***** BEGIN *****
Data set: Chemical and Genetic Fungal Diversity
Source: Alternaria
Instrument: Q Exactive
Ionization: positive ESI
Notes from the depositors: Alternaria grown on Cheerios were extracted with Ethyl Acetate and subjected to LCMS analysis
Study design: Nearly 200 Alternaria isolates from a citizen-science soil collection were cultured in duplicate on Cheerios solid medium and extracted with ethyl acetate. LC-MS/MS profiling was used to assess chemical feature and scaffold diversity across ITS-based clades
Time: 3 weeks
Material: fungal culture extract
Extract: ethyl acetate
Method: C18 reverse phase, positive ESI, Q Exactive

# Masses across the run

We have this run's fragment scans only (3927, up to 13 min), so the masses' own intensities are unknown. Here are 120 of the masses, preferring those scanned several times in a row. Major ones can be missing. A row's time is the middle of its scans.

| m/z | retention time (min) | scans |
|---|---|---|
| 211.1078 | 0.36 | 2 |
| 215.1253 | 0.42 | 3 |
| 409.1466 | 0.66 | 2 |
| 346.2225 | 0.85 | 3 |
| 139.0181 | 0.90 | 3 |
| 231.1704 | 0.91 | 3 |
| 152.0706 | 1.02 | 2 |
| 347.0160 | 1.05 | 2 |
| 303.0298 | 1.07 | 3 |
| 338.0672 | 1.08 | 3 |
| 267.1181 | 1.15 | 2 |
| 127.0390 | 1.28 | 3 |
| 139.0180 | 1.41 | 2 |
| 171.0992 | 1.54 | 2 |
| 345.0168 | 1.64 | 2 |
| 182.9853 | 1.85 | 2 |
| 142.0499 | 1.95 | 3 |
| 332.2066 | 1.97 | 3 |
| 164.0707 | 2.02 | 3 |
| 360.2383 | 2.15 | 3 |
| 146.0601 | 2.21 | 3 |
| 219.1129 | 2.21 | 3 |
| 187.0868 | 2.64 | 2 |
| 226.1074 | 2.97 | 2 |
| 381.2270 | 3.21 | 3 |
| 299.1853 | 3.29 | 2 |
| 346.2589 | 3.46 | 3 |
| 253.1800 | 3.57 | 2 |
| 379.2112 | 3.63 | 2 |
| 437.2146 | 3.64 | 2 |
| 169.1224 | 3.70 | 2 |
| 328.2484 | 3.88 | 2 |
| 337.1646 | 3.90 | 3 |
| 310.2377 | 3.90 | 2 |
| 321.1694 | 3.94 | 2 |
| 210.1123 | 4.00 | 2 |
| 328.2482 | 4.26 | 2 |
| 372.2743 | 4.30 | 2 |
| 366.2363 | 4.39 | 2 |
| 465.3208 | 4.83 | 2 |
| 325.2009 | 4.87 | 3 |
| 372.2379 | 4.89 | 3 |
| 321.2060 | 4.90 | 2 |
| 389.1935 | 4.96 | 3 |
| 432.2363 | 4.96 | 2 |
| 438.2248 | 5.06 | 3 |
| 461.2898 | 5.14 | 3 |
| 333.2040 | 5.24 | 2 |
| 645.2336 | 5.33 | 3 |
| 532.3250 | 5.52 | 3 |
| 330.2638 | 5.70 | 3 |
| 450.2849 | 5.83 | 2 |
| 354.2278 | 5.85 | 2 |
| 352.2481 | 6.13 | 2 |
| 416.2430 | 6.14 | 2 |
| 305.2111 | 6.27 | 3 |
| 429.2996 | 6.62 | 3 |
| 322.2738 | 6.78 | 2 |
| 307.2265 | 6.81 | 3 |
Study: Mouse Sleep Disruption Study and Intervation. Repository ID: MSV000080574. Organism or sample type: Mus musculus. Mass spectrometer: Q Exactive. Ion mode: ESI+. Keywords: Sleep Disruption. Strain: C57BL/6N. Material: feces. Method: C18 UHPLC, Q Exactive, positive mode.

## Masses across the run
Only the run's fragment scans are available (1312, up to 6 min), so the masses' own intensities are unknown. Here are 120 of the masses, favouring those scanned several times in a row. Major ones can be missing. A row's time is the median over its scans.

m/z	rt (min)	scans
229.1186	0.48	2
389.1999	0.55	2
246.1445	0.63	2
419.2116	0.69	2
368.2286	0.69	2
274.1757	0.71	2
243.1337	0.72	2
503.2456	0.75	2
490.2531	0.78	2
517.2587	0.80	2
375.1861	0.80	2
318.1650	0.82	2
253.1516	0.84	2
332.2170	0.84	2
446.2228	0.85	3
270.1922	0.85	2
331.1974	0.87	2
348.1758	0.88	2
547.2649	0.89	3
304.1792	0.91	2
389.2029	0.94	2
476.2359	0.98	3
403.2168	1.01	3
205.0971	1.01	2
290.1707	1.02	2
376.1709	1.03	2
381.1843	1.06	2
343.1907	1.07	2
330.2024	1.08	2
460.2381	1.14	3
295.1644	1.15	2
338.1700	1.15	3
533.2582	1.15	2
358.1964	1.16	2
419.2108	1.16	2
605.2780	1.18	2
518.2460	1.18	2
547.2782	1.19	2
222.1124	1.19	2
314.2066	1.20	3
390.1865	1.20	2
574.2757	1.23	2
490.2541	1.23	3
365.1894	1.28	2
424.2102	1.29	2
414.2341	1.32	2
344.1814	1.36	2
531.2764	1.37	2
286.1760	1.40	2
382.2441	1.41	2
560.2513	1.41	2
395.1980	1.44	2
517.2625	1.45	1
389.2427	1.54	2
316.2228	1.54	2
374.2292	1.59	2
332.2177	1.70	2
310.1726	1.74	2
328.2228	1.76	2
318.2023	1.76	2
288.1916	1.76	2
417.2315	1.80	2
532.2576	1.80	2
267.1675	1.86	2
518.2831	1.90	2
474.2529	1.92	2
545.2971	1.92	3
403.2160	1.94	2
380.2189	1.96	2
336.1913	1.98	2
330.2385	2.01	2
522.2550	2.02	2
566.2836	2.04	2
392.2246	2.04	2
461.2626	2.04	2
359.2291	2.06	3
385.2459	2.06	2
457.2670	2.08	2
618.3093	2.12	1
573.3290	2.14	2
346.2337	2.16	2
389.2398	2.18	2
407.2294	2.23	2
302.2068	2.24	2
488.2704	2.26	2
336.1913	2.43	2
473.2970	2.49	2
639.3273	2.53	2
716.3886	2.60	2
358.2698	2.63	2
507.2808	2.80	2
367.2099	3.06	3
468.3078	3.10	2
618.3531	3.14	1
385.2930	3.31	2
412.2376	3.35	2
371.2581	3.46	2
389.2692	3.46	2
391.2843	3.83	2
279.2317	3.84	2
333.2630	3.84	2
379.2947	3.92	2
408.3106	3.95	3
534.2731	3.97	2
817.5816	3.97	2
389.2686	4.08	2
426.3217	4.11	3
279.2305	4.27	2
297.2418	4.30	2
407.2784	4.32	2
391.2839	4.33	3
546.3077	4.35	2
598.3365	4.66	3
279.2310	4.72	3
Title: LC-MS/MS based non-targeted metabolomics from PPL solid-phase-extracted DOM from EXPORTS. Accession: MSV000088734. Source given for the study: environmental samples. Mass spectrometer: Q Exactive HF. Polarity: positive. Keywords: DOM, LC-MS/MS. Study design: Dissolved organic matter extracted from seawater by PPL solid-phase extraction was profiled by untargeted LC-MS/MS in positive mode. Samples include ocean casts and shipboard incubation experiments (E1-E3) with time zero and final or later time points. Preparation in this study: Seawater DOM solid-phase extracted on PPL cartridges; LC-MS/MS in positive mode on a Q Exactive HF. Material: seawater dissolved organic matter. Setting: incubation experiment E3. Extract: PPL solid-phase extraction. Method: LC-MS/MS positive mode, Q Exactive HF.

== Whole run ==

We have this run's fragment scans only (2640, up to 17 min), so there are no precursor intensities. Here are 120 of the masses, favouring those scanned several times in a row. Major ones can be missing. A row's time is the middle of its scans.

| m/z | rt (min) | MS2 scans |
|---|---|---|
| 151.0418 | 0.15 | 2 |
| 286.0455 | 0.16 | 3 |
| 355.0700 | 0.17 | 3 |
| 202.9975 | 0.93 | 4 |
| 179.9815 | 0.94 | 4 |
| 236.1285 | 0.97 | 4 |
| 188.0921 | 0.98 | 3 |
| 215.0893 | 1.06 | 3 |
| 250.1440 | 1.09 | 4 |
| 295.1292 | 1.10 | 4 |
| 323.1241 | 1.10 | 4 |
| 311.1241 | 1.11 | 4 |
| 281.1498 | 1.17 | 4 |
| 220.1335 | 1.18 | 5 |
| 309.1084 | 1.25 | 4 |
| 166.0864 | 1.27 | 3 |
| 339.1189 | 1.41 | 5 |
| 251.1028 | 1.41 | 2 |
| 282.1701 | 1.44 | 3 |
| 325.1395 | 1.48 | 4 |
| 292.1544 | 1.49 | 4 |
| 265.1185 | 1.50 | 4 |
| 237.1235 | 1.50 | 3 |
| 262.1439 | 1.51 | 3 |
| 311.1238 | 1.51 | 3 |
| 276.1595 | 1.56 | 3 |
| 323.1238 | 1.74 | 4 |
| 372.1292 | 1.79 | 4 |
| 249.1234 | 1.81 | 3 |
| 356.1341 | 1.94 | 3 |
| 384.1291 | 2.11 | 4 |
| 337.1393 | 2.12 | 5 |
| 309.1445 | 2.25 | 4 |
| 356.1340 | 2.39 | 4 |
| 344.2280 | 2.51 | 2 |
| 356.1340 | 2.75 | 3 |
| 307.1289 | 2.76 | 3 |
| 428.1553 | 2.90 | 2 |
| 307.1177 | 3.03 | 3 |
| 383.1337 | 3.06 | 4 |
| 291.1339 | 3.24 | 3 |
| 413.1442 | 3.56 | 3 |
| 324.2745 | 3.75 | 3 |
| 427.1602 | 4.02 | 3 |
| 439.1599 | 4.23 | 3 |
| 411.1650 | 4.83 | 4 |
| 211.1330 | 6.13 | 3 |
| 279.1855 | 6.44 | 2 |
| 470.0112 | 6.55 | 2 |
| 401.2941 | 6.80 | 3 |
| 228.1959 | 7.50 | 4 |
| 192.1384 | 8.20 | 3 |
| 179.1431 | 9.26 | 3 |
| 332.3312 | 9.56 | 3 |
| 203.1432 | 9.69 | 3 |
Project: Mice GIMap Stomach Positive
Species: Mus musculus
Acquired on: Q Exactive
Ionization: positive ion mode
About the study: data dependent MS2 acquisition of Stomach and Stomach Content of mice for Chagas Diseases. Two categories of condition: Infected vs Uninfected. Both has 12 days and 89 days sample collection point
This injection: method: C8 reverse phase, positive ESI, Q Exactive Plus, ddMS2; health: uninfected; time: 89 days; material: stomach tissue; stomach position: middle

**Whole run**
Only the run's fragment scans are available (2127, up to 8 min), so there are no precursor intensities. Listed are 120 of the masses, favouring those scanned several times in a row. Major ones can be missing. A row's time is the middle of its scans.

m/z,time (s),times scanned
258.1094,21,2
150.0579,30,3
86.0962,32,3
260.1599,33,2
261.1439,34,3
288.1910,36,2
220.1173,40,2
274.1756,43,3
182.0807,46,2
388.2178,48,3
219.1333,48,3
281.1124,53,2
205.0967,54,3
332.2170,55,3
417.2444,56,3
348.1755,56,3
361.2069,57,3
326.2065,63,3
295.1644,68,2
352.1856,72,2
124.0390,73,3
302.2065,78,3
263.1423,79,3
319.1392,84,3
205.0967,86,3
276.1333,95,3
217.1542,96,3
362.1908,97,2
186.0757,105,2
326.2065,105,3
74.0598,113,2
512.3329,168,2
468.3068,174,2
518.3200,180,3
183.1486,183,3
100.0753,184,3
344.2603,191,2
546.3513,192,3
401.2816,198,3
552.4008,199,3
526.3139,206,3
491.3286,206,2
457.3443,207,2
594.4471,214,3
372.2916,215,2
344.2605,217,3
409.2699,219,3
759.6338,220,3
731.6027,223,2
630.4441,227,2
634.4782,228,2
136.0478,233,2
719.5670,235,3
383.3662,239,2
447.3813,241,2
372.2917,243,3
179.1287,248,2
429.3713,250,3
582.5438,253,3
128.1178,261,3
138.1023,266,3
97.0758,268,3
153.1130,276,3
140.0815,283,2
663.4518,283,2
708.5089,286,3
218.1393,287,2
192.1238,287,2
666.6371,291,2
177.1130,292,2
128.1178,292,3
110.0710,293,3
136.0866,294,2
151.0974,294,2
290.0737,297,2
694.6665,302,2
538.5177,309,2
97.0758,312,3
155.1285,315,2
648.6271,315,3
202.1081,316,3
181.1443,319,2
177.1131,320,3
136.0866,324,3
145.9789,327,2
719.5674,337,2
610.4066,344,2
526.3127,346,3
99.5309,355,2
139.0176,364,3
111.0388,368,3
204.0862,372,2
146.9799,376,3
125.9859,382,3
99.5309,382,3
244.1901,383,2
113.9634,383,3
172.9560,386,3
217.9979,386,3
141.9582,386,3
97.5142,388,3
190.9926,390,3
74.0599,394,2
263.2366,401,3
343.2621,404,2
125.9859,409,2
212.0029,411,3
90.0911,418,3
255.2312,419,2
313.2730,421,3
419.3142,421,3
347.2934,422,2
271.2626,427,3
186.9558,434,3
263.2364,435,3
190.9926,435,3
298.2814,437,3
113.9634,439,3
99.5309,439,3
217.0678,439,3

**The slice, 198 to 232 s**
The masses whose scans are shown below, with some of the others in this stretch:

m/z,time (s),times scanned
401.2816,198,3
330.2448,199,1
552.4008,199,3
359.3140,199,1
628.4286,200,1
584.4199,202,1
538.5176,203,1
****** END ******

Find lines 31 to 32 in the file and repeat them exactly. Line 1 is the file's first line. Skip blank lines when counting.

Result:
| 142.0499 | 1.95 | 3 |
| 332.2066 | 1.97 | 3 |